The morning before he found the dead body, Jathan Algevin thought he had his whole life just the way he wanted it.
He knows his city inside and out, and doesn’t bother carrying a sword, trusting his wits and his fists well enough to get by, hustling extra coin by ratting out loathsome magi to the law for execution.
He and his sister, Lyra, have watched out for each other ever since the day they were orphaned by a bloodthirsty rogue sorcerer, and now they finally have steady work, good friends, and the freedom to spend every night laughing at the bottom of a bottle.
But nothing lasts forever.
When he stumbles across a brutal murder, Jathan discovers a strange crystal lens that opens his eyes to an invisible world of magick and terror lurking just beneath the surface of his own, making him question everything he thought he knew.
But will gazing into this new arcane realm lead Jathan to save lives, or help destroy them?
With dangerous people hunting for the lens, monstrous lies unraveling his life, and a hidden underworld calling to him, it is only a matter of time before his whole world comes crashing down.
Will he find the answers he is looking for, or will he only find a monster needing to be fed?
Rated-R Dark Fantasy Noir in a city of hope, lust, and brutality, where swords are banned, and magick is just as likely to get you killed as it is to save your life.
Thank you to the author for sending me a review copy of The Monsters We Feed.
In a city that clung tenaciously to the fragile embers of hope, The Monsters We Feed is set in a brutal world of hidden magick and lust fueled memories.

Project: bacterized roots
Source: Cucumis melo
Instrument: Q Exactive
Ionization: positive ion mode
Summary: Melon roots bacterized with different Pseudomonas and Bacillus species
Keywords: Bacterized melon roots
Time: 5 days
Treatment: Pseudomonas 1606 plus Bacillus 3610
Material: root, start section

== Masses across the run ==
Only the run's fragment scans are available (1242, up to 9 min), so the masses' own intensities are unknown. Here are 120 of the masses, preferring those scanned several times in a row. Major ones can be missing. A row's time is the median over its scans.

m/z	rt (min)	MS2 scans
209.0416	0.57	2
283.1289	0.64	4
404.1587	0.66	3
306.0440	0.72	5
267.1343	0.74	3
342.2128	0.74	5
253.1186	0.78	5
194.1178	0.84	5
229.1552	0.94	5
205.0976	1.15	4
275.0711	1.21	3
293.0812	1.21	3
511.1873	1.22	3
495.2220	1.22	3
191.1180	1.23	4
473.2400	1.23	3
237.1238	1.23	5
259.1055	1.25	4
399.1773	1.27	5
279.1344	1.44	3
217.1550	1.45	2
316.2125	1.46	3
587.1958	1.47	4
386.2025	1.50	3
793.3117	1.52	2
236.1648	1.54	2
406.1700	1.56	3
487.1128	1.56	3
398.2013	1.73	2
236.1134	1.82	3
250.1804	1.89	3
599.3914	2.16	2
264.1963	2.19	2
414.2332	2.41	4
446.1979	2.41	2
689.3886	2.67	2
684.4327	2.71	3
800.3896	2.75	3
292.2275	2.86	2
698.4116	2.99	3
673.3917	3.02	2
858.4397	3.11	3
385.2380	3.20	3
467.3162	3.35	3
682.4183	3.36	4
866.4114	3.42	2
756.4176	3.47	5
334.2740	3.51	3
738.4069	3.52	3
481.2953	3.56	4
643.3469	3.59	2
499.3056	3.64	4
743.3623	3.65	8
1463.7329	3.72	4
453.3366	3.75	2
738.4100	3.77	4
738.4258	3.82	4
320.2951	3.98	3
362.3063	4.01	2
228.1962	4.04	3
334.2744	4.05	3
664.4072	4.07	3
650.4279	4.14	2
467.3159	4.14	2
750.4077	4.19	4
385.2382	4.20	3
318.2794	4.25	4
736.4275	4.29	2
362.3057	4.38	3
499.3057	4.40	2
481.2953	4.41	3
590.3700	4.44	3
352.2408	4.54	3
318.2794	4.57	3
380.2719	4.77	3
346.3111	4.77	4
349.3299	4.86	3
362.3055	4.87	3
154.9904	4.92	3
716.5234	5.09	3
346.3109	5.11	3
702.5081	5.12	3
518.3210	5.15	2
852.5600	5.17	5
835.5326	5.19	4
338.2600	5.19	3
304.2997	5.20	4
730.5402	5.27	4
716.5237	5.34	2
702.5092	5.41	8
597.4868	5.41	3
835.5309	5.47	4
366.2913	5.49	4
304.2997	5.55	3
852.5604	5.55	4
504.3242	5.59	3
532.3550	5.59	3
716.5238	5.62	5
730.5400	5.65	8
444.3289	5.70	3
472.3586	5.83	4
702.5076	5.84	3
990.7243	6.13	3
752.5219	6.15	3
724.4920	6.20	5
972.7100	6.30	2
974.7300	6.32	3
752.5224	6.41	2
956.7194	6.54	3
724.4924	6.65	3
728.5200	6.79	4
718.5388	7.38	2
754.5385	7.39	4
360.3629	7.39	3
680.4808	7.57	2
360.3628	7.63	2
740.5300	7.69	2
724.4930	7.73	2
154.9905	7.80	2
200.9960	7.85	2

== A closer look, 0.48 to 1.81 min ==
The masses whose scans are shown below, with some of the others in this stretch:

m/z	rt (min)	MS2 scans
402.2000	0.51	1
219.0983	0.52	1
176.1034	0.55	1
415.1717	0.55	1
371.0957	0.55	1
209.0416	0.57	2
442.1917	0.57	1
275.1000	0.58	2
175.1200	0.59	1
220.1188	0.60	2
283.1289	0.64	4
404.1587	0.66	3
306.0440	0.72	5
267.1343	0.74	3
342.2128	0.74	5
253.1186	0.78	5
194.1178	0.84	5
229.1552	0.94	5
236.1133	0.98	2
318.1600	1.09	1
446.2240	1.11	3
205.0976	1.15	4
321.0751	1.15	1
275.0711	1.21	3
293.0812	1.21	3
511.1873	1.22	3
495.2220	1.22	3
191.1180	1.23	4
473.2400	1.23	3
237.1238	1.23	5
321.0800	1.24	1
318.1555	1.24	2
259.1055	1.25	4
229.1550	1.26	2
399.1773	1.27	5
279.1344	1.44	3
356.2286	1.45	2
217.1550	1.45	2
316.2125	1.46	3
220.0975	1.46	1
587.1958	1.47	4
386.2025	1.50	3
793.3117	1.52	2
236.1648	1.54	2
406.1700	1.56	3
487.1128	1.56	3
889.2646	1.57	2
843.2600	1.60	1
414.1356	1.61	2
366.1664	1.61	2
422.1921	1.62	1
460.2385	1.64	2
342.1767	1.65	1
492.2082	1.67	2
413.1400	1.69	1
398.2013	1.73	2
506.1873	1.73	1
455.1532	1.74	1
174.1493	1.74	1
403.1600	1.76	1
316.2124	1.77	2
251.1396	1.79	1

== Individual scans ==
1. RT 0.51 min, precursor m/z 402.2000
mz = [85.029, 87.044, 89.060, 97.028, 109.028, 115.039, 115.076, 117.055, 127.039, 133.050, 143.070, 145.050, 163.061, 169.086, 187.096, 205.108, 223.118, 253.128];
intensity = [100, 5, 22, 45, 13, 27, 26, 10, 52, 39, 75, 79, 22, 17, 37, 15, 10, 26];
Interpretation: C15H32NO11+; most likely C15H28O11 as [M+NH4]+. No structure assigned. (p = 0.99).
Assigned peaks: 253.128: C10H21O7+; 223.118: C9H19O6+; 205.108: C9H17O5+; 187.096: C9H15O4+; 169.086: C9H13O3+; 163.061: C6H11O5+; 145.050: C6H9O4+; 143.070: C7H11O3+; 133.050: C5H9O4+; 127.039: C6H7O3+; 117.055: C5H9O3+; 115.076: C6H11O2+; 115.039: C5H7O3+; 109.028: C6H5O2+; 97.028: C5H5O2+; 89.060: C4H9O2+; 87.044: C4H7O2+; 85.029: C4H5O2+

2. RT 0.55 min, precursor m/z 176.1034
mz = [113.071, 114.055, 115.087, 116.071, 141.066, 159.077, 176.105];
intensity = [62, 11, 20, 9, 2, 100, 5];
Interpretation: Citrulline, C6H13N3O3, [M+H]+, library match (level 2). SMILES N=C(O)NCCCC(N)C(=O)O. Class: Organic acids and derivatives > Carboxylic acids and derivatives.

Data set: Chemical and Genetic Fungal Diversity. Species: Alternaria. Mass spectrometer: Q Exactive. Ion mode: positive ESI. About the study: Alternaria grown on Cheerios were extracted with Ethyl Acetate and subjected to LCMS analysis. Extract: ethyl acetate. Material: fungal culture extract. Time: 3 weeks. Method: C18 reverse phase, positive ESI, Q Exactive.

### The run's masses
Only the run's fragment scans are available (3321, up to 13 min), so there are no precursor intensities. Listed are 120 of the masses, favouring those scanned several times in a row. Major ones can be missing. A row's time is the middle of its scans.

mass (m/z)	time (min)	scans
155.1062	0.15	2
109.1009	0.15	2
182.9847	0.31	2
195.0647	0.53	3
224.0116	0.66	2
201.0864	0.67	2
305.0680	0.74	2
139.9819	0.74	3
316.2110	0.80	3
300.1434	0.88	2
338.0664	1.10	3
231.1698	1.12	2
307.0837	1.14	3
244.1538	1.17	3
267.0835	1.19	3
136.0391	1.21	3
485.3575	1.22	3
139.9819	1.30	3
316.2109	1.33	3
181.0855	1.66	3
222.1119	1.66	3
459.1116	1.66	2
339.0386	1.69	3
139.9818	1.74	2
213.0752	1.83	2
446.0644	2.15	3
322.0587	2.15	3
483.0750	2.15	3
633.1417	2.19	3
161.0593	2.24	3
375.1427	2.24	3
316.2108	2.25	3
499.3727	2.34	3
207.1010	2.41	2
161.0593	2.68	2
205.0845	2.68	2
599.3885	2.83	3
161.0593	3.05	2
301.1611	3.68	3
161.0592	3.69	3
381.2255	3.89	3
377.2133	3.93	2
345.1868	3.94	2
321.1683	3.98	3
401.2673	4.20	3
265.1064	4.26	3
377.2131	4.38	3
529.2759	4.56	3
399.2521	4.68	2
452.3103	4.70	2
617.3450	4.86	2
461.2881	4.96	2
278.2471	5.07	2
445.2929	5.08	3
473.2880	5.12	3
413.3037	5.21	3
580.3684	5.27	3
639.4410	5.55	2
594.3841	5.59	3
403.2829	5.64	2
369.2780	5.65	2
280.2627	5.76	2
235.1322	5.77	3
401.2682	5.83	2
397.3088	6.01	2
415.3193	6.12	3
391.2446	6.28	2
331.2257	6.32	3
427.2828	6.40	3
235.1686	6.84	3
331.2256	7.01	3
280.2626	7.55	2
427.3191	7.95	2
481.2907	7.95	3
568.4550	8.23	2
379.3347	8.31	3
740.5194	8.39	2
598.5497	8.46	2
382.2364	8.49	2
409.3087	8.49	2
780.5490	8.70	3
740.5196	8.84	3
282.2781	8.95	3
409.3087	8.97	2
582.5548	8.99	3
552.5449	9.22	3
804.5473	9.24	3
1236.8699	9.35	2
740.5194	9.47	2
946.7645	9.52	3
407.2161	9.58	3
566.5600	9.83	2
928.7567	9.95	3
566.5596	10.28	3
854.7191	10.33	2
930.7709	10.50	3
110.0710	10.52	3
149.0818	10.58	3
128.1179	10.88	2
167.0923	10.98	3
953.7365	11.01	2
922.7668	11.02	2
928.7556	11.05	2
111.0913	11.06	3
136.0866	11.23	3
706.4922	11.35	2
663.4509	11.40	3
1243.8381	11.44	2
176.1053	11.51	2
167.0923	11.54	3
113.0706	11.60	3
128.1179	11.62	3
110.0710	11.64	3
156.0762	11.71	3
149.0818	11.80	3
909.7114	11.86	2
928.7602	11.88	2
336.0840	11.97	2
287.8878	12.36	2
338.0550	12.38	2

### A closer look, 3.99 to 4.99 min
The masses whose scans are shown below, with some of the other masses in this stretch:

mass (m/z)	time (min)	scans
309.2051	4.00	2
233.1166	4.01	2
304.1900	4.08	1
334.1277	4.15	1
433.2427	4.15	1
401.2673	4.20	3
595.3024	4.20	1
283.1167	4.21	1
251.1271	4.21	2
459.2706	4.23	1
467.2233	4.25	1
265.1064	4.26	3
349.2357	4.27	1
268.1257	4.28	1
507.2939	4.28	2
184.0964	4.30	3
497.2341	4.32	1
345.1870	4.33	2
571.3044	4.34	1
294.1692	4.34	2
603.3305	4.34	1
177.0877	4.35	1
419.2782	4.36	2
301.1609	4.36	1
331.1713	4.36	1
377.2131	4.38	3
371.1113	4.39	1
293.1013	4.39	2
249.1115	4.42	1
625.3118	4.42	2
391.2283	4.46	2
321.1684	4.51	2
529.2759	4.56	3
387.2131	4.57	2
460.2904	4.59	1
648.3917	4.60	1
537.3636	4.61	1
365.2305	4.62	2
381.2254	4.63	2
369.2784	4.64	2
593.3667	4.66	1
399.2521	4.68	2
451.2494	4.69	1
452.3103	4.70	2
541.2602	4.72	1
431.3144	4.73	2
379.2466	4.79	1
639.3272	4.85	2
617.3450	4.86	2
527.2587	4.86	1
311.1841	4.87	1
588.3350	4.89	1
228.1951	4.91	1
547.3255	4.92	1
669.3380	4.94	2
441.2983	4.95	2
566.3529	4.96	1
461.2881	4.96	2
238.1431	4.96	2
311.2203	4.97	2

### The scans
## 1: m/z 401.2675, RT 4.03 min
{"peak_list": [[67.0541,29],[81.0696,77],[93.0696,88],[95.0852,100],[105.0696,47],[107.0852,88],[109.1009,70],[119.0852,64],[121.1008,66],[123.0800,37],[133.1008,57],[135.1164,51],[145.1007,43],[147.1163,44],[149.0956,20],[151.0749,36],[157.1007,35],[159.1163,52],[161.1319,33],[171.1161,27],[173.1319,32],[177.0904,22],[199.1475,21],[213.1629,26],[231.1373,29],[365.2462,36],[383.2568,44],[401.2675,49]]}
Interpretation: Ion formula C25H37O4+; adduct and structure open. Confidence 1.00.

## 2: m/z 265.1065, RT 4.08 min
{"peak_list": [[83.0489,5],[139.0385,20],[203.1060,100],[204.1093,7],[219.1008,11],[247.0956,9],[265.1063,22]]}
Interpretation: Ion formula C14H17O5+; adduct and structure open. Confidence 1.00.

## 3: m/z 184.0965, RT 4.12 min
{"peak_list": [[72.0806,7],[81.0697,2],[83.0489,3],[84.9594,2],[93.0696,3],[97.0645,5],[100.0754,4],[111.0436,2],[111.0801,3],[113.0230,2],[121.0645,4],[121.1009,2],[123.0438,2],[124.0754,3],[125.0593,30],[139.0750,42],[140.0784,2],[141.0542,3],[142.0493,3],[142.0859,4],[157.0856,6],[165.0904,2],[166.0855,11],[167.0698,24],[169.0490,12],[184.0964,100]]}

The Monsters We Feed is marketed as a standalone character driven dark fantasy noir and this description is immediately clear within the first few pages. I think it’s important for an author to nail down the tone and atmosphere and this is an area that I can easily identify as a strength with Riley’s newest novel. This tightly written story immerses the reader within vivid imagery and detailed descriptions. I loved how much care and attention went into building up the city around the characters because the city ended up feeling like its own complete character. I was a few pages in when I knew this story was something special because the world demanded to be heard.
The Monsters We Feed takes place within a city in Amagon, which is the same nation where Riley’s debut, We Break Immortals, began. You do not need to read We Break Immortals to enjoy The Monsters We Feed, but if you’re like me and love when authors bring in connections to their other work, there are some easter eggs to discover here from We Break Immortals. If you’ve previously been intimidated by the size of Riley’s debut, I recommend giving this one a try. Despite being smaller, it is well balanced.
The story takes off when, Jathan, finds himself in possession of a tool that can be used to see into a hidden world of magick and allow him to trace this magick back to a user.
“Kolcha was a way of life. And the Kolcha people would fight to keep it that way.”